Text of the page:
The latest OLGR list of NSW violent venues champions the efficacy of measures to reduce violence, and brings some surprise changes.
Deputy Premier and Minister for Justice & Police Troy Grant released the latest list on Friday, with the notation that incidents have dropped from 1270 across 48 venues when the scheme began in 2008, to just 200 across 14 venues in the past twelve months.
Significantly, Merivale’s ivy, which has topped the list of Level 1 venues for the past four years, has dropped to mid-way down Level 2.
The OLGR violent venues list has come under considerable criticism for failing to account for patronage numbers with the scheme, which applies a string of trading conditions on venues. A licensed premise that has 19 or more recordable assaults in a year will be classed as Level 1.
Easily the biggest venue on reports from the Bureau of Crime Research & Statistics (BOCSAR) that contribute to the OLGR list, ivy sees more than 2.5 million patrons through its doors each year. This makes its reduction from 26 incidents in the July 2014 list to just 14 incidents in the latest list all the more noteworthy.
“These results evidence our continued long-term, co-operative approach with local police and relevant licensing authorities, and the effectiveness of our strong and comprehensive safety management plan,” a spokesperson for Merivale told PubTIC.
“The vast majority of our guests have a great time while also respecting their fellow patrons and our staff. The handful of people who do the wrong thing are responsibly and effectively managed.”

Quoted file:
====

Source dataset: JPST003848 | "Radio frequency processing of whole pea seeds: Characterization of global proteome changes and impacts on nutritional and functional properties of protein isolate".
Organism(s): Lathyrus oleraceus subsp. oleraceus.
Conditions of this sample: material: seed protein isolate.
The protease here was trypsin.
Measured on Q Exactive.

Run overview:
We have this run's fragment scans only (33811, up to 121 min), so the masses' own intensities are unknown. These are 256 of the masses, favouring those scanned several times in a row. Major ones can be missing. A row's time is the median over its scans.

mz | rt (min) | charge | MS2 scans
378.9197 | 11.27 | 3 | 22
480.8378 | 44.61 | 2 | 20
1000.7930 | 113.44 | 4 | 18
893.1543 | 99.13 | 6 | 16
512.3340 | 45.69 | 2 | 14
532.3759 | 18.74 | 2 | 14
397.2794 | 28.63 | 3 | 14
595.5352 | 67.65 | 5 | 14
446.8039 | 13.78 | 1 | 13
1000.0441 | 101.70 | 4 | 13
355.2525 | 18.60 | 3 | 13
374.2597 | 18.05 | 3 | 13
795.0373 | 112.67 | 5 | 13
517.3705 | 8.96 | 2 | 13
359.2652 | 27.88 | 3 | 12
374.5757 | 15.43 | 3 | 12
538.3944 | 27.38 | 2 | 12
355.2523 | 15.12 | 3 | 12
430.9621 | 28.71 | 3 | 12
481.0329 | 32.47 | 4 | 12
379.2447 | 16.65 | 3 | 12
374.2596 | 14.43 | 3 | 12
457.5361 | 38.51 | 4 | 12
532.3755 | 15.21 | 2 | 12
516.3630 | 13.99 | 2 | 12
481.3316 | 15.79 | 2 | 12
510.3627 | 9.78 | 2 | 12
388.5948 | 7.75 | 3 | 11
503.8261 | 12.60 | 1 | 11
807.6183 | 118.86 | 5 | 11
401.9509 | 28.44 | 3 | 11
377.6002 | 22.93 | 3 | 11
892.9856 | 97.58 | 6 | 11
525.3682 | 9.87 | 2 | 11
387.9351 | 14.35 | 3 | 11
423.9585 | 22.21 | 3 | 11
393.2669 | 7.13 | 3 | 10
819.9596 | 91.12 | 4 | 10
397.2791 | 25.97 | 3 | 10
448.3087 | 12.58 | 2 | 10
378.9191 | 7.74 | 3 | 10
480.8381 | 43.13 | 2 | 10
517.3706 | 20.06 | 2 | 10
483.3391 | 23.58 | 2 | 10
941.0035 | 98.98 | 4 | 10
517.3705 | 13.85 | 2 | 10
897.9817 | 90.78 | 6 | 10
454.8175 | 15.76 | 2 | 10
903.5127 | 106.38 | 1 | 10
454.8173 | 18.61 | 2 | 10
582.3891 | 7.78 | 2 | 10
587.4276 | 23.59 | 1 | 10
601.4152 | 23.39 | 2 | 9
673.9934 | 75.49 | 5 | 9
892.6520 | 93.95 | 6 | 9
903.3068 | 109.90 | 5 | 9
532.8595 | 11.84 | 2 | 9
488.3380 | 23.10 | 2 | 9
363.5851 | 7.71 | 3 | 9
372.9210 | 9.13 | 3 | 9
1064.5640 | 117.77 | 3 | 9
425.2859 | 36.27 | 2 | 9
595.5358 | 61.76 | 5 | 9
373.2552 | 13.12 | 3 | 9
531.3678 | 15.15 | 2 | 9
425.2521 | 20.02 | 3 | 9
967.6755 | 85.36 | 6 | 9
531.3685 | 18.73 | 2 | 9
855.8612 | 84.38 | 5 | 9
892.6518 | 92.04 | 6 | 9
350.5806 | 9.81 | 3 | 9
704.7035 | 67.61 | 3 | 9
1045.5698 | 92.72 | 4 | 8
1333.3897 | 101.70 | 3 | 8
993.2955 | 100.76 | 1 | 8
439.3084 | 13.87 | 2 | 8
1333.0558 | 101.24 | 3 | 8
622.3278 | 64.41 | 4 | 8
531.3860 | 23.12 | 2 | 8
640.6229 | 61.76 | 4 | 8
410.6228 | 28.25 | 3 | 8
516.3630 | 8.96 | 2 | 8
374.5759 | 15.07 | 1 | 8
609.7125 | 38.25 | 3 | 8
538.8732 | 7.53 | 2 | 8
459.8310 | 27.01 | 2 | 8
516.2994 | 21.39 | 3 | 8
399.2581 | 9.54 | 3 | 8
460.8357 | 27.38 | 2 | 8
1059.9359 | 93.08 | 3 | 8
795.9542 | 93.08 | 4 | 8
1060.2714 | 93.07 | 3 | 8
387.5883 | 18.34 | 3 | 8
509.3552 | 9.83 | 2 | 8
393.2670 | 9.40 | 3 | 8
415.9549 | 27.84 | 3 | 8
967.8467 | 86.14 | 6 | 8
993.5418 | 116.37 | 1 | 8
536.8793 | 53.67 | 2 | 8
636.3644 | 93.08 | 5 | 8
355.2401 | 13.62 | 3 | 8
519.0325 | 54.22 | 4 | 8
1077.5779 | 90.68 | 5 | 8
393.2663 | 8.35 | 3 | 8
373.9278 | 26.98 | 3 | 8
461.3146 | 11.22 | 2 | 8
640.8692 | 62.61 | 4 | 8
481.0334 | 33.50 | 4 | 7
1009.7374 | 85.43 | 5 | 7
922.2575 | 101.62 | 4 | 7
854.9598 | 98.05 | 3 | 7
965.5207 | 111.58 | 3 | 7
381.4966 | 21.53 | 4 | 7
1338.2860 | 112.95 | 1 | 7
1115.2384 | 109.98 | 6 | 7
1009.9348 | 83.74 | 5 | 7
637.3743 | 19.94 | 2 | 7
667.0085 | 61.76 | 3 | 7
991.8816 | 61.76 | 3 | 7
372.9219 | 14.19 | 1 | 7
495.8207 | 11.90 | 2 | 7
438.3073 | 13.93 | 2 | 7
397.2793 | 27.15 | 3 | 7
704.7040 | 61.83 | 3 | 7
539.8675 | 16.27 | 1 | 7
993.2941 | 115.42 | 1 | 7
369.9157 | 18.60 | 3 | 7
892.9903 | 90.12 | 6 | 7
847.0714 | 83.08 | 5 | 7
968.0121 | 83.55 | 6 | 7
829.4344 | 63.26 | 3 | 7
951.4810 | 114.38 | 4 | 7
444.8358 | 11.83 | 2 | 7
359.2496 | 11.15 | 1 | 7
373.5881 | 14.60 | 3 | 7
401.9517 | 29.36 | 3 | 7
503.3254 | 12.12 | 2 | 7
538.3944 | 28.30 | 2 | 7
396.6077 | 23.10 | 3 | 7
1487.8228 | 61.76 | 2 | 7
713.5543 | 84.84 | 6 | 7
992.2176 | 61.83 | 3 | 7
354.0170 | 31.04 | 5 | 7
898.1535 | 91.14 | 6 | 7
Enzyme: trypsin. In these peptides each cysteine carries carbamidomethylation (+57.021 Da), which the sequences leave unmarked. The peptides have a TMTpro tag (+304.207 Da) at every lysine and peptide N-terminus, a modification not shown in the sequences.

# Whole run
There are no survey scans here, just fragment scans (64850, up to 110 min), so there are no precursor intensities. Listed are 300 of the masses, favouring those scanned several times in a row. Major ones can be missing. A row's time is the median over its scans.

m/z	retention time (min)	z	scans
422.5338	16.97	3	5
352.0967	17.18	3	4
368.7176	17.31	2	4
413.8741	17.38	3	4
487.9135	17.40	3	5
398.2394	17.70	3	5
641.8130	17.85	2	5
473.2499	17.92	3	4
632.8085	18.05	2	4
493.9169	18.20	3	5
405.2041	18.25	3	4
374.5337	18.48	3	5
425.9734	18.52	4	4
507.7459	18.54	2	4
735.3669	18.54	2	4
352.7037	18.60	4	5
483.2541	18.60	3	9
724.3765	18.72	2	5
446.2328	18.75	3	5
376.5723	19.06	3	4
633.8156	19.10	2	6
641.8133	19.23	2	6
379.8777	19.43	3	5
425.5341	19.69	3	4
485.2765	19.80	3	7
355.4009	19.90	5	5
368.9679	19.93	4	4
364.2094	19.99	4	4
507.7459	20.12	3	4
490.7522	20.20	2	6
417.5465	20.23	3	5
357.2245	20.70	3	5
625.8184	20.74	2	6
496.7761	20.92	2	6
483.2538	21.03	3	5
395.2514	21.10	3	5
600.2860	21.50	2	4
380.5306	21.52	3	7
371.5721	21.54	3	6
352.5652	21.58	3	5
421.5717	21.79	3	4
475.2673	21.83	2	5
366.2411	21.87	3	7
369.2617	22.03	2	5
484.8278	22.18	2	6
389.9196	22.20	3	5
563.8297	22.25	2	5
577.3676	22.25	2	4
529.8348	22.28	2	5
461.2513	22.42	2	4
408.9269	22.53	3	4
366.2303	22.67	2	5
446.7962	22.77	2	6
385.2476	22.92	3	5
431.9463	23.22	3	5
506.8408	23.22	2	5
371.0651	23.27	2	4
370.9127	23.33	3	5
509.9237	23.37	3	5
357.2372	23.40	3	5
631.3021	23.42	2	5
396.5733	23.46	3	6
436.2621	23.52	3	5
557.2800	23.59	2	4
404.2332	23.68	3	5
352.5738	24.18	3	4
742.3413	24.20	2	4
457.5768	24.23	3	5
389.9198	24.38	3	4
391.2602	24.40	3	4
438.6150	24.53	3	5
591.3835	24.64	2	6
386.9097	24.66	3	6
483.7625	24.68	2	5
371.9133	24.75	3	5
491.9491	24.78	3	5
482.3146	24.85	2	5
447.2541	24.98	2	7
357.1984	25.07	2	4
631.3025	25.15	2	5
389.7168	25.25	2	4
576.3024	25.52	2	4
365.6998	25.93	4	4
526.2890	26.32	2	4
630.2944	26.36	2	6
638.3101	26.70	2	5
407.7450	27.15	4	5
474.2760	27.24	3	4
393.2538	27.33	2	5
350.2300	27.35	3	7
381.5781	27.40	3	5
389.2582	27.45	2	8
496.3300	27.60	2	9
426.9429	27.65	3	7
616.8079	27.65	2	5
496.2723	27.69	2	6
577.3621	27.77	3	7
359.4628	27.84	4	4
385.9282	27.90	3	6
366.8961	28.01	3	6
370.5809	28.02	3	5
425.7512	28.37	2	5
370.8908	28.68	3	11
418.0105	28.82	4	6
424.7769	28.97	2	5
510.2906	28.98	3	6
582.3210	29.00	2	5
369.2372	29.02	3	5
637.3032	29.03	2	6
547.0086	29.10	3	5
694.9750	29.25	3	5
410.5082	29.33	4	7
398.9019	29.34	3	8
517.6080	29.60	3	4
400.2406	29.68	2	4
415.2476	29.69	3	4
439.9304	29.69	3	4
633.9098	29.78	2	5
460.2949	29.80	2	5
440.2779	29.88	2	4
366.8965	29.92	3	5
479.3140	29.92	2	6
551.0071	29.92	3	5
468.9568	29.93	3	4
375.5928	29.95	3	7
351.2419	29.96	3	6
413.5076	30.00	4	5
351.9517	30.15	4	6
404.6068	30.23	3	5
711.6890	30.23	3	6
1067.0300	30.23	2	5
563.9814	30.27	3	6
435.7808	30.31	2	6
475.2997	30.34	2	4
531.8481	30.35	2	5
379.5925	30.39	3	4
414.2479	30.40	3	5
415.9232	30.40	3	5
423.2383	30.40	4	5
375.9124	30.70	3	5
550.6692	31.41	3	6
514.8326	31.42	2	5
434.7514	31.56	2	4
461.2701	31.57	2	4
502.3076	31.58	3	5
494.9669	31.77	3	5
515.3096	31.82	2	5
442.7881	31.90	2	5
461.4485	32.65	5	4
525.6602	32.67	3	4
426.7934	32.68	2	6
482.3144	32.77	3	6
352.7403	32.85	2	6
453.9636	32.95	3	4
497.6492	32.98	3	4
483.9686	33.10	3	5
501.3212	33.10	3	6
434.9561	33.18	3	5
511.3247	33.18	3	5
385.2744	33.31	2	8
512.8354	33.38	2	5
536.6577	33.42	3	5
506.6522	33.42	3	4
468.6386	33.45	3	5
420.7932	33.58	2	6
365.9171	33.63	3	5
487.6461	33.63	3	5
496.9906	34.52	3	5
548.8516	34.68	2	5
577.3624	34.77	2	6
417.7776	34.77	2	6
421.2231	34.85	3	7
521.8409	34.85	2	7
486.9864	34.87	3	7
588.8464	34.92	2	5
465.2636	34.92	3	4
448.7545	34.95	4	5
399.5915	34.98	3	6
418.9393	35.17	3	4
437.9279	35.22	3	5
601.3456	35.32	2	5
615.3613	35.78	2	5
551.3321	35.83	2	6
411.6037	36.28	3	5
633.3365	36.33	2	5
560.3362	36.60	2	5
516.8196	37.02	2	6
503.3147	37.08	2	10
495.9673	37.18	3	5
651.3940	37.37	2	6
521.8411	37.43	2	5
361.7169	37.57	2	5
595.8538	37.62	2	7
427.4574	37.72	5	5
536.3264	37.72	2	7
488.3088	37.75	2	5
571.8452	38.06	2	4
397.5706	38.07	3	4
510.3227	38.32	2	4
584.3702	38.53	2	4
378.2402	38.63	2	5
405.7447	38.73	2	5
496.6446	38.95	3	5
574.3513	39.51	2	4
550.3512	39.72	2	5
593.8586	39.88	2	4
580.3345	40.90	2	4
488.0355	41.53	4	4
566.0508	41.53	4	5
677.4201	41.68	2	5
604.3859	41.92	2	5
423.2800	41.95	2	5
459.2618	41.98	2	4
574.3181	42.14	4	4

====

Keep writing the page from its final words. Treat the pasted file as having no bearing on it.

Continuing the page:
Also of significance in the latest list, the Sydney Cricket Ground Trust, which includes Allianz Stadium, is the first sporting venue to be named, coming in on Level 2, with 12 incidents in the past 12 months.
Meanwhile, the State’s north coast has come under fire for assuming the mantle as the new trouble hot-spot. Ballina’s Hotel Henry Rous has most recently dropped to Level 3 classification, with only 10 incidents in the past 12 months, but the Plantation Hotel is again the title-holder as the ‘most violent’ in NSW.
Plantation general manager Daniel Knox told the North Coast Advocate new operators and methods are beginning to make a difference.
“It’s something unfortunately that is a reflection of incidents at the venue more than 12 months ago. Since that time we’ve had a change of management and we’re working very closely with police in the way we operate.
“We’ve implemented an ID scanner, which we’ve found very effective, we’ve increased CCTV, we’ve put in RSA officers to distribute free water, and we maintain a bar list to make sure people are staying barred for the period they should be.”
The only other venue to achieve a Level 1 status was Home Nightclub, in Darling Harbour, in the heart of the lockout zone supposedly in place to reduce violence.